The consultant recommended to the project management that the code be looked at and cleaned up, but the project management didn’t seem enthusiastic. The code seemed to work and there were considerable schedule pressures. The managers said they would get around to it at some later point.

The consultant had also shown the programmers who had worked on the hierarchy what was
going on. The programmers were keen and saw the problem. They knew that it wasn’t really their fault; sometimes a new pair of eyes are needed to spot the problem. So the programmers spent a day or two cleaning up the hierarchy. When they were finished, the programmers had removed half the code in the hierarchy without reducing its functionality. They were pleased with the result and found that it became quicker and easier both to add new classes to the hierarchy and to use the classes in the rest of the system.

The project management was not pleased. Schedules were tight and there was a lot of work to
do. These two programmers had spent two days doing work that had done nothing to add the
many features the system had to deliver in a few months time. The old code had worked just fine. So the design was a bit more “pure” a bit more “clean.” The project had to ship code that worked, not code that would please an academic. The consultant suggested that this cleaning up be done on other central parts of the system. Such an activity might halt the project for a week or two. All this activity was devoted to making the code look better, not to making it do anything that it didn’t already do.

How do you feel about this story? Do you think the consultant was right to suggest further clean
up? Or do you follow that old engineering adage, “if it works, don’t fix it”?

Six months later the project failed, in large part because the code was too complex to debug or to tune to acceptable performance. The consultant was brought in to restart the project, an exercise that involved rewriting almost the whole system from scratch. He did several things differently, but one of the most important was to insist on continuous cleaning up of the code using refactoring.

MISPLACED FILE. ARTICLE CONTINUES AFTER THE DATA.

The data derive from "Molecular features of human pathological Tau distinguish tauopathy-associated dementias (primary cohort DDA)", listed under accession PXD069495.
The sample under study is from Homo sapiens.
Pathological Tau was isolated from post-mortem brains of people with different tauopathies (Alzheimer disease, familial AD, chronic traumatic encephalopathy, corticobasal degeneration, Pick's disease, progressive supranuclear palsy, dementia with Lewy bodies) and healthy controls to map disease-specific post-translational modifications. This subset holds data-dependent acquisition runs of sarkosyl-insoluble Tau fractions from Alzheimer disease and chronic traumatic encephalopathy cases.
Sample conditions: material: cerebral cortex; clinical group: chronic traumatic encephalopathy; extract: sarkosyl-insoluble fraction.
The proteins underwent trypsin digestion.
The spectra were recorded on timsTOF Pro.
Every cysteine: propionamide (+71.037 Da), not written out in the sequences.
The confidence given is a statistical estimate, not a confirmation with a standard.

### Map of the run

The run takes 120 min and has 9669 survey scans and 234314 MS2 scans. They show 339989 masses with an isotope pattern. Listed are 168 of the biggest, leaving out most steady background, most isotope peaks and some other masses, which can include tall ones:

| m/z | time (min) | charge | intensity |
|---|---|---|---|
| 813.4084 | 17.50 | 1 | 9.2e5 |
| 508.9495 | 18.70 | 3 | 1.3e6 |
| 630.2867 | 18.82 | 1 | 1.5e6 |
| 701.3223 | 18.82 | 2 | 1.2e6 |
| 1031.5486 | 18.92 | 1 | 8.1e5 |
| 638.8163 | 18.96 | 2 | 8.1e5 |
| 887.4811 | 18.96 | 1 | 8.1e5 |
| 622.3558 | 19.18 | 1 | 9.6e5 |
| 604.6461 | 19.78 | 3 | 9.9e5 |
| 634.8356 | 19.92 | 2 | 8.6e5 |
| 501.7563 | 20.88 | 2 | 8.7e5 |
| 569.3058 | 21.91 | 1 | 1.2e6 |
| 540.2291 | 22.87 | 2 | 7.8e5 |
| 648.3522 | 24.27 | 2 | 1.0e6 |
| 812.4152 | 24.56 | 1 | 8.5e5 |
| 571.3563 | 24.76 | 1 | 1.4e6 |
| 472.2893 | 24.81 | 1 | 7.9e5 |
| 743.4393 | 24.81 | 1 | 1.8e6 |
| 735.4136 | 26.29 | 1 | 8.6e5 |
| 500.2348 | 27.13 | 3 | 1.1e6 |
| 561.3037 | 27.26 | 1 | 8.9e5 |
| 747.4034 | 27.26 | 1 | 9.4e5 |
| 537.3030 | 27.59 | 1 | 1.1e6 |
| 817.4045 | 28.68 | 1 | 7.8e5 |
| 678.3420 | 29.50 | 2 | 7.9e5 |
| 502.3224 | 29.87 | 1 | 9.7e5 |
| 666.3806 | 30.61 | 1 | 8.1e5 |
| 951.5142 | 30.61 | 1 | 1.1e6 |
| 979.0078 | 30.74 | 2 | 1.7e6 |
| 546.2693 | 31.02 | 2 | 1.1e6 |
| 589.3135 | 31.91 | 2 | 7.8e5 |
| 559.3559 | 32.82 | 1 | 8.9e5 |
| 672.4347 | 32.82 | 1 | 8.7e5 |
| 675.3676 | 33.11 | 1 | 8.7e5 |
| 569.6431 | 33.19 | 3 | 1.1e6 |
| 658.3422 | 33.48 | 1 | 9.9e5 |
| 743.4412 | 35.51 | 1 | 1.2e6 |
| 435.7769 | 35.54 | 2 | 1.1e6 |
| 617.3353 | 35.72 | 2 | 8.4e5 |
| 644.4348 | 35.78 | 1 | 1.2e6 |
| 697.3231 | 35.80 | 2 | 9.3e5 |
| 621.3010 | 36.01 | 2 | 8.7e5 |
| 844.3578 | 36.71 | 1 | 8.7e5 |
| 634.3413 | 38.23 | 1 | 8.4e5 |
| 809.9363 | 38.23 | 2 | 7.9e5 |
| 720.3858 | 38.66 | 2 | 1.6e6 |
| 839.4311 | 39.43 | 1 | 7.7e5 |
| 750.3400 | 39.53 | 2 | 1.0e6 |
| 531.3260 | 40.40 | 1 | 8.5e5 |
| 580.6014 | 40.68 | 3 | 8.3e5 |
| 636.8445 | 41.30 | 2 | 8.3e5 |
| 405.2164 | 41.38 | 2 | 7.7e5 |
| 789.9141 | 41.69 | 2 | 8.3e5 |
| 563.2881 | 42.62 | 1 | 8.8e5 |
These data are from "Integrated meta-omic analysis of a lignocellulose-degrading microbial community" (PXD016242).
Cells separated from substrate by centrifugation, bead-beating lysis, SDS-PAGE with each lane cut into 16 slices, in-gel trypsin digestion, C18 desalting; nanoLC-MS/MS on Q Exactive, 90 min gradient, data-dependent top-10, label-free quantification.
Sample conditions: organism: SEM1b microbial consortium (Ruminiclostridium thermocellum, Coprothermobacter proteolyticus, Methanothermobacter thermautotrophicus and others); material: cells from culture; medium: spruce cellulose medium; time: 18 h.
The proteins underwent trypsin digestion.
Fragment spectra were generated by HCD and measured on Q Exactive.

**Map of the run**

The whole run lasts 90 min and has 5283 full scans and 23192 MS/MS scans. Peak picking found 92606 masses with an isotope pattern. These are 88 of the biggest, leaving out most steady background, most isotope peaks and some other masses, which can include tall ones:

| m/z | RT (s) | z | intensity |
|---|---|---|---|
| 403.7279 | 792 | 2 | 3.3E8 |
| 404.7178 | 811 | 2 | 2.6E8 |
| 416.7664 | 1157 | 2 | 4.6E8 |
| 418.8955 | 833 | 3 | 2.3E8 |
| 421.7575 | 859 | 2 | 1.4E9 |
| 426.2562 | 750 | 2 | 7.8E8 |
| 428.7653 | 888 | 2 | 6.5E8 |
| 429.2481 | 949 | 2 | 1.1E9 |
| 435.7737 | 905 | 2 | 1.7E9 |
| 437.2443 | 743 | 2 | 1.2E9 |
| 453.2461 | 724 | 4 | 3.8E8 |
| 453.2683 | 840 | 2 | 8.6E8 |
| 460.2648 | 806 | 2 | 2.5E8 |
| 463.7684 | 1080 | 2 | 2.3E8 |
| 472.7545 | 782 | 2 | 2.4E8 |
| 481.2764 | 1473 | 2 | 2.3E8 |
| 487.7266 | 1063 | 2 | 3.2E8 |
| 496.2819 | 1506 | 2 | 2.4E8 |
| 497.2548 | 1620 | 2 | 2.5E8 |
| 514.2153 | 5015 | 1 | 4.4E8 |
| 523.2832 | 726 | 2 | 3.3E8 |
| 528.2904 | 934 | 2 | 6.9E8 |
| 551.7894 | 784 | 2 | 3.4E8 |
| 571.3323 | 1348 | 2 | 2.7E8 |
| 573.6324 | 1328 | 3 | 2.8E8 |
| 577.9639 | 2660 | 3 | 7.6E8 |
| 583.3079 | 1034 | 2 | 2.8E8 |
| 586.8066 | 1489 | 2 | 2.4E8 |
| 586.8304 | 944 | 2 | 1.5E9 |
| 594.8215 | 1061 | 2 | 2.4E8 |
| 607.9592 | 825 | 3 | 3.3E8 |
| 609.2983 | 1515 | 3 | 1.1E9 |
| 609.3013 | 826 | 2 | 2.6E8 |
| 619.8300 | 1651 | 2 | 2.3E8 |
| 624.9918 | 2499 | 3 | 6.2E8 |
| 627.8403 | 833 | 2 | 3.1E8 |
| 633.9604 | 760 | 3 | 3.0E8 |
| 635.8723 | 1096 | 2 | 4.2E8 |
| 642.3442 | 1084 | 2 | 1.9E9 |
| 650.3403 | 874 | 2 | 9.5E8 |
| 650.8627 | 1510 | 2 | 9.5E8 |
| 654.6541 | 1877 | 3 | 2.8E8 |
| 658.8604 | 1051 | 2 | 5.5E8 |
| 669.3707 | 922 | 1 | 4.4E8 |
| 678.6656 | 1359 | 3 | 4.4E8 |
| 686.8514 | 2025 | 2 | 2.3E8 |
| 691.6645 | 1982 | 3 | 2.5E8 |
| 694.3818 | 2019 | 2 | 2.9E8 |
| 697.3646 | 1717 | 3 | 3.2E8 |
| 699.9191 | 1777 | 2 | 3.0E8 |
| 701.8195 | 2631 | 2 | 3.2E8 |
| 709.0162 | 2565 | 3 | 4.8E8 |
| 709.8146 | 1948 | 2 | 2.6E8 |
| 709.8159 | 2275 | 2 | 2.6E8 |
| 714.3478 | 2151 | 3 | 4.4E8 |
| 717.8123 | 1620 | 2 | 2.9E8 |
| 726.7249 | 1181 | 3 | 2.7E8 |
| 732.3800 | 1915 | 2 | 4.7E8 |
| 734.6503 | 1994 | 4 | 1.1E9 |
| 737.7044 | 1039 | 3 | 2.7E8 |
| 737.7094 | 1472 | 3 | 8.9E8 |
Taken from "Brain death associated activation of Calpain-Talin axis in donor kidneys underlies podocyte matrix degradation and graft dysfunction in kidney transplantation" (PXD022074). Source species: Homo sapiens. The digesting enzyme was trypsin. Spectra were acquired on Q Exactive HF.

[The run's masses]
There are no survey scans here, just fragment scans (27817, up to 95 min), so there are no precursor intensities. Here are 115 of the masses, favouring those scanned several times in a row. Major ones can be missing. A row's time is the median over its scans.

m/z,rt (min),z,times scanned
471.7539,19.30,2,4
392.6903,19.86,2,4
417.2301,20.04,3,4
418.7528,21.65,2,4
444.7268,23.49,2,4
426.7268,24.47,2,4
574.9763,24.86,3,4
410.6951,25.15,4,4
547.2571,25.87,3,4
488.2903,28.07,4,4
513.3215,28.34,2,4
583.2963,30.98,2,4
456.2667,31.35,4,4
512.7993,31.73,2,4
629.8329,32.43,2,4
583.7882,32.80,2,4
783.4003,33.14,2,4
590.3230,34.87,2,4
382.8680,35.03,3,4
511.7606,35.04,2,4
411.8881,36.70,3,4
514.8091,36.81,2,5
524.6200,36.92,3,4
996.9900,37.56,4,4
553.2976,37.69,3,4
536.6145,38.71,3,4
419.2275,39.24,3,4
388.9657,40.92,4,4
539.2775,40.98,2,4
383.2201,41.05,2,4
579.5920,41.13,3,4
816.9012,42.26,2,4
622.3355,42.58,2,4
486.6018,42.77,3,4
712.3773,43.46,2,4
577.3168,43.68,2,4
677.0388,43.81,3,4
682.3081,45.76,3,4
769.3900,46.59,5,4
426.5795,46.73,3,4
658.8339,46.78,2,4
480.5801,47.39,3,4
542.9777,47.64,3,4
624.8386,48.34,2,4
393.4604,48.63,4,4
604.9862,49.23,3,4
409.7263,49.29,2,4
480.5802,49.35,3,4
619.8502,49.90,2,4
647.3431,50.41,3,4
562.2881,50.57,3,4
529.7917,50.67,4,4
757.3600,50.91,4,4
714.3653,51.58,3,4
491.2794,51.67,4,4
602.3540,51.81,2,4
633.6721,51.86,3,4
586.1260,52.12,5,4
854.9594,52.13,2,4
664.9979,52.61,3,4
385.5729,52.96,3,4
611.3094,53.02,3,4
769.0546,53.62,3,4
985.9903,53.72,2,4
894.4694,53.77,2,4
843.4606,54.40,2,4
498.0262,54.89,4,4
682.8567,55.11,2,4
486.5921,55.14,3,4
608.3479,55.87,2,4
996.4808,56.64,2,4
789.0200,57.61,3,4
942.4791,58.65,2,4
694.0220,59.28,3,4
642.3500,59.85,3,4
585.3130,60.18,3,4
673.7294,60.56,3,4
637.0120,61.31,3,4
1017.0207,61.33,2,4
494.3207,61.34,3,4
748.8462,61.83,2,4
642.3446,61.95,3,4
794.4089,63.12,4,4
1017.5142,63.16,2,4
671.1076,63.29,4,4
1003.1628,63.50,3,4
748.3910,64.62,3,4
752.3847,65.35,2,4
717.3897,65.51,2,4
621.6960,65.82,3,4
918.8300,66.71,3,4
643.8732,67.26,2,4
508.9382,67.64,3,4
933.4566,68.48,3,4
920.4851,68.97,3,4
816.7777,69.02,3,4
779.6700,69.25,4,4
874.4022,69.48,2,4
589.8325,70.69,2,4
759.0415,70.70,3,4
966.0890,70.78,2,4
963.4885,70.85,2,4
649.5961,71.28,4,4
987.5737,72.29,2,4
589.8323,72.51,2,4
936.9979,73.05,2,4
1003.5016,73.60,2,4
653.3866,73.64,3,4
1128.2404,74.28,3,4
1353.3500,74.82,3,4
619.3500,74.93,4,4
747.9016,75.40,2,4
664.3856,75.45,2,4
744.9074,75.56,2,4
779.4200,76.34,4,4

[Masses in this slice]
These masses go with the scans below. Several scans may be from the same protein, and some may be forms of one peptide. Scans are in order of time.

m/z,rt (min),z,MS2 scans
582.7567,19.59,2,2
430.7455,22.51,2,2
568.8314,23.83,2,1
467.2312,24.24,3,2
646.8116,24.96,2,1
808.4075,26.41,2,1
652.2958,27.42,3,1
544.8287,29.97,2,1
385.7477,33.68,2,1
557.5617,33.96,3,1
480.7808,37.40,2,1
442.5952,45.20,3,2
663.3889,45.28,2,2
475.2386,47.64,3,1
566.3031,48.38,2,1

This is an excerpt from the book preface “Refactoring – by Martin Fowler”.

AngularJS vs BackboneJS vs EmberJS? What I decided and why?

I was researching for Javascript frameworks/libraries to use in my next project. I found three promising JS frameworks.

  • Angular.js
  • Backbone.js
  • Ember.js

What I was looking for that framework should be easy to learn and should be integrated in the project easily. Keeping in that mind I searched a little bit about each and went through some reviews. What I concluded I’ll just say it in one line for each.

Backbone.js – You need to write lots of boilerplate code to get to working.

Ember.js – It has a steep learning curve.

Anguler.js – Just in between. Offers more than backbone and easier to learn than ember.

So, that was it! I picked Angular for my next project since it was easier to learn and you don’t have to do a lot to get it working in your project. Since, the project was new and deadline was short so this was the requirement. So, I decided to go with Angular and I’m glad I made the right decision.

What’s your call? What you picked and why? I would like to listen in comments.

Create your first real-time AngularJS application

In my previous article I talked about creating real-time PHP application. That was on the server side and I demonstrated a very very basic client to connect with it. Let’s take that to next step and create a Javascript client with AngularJS.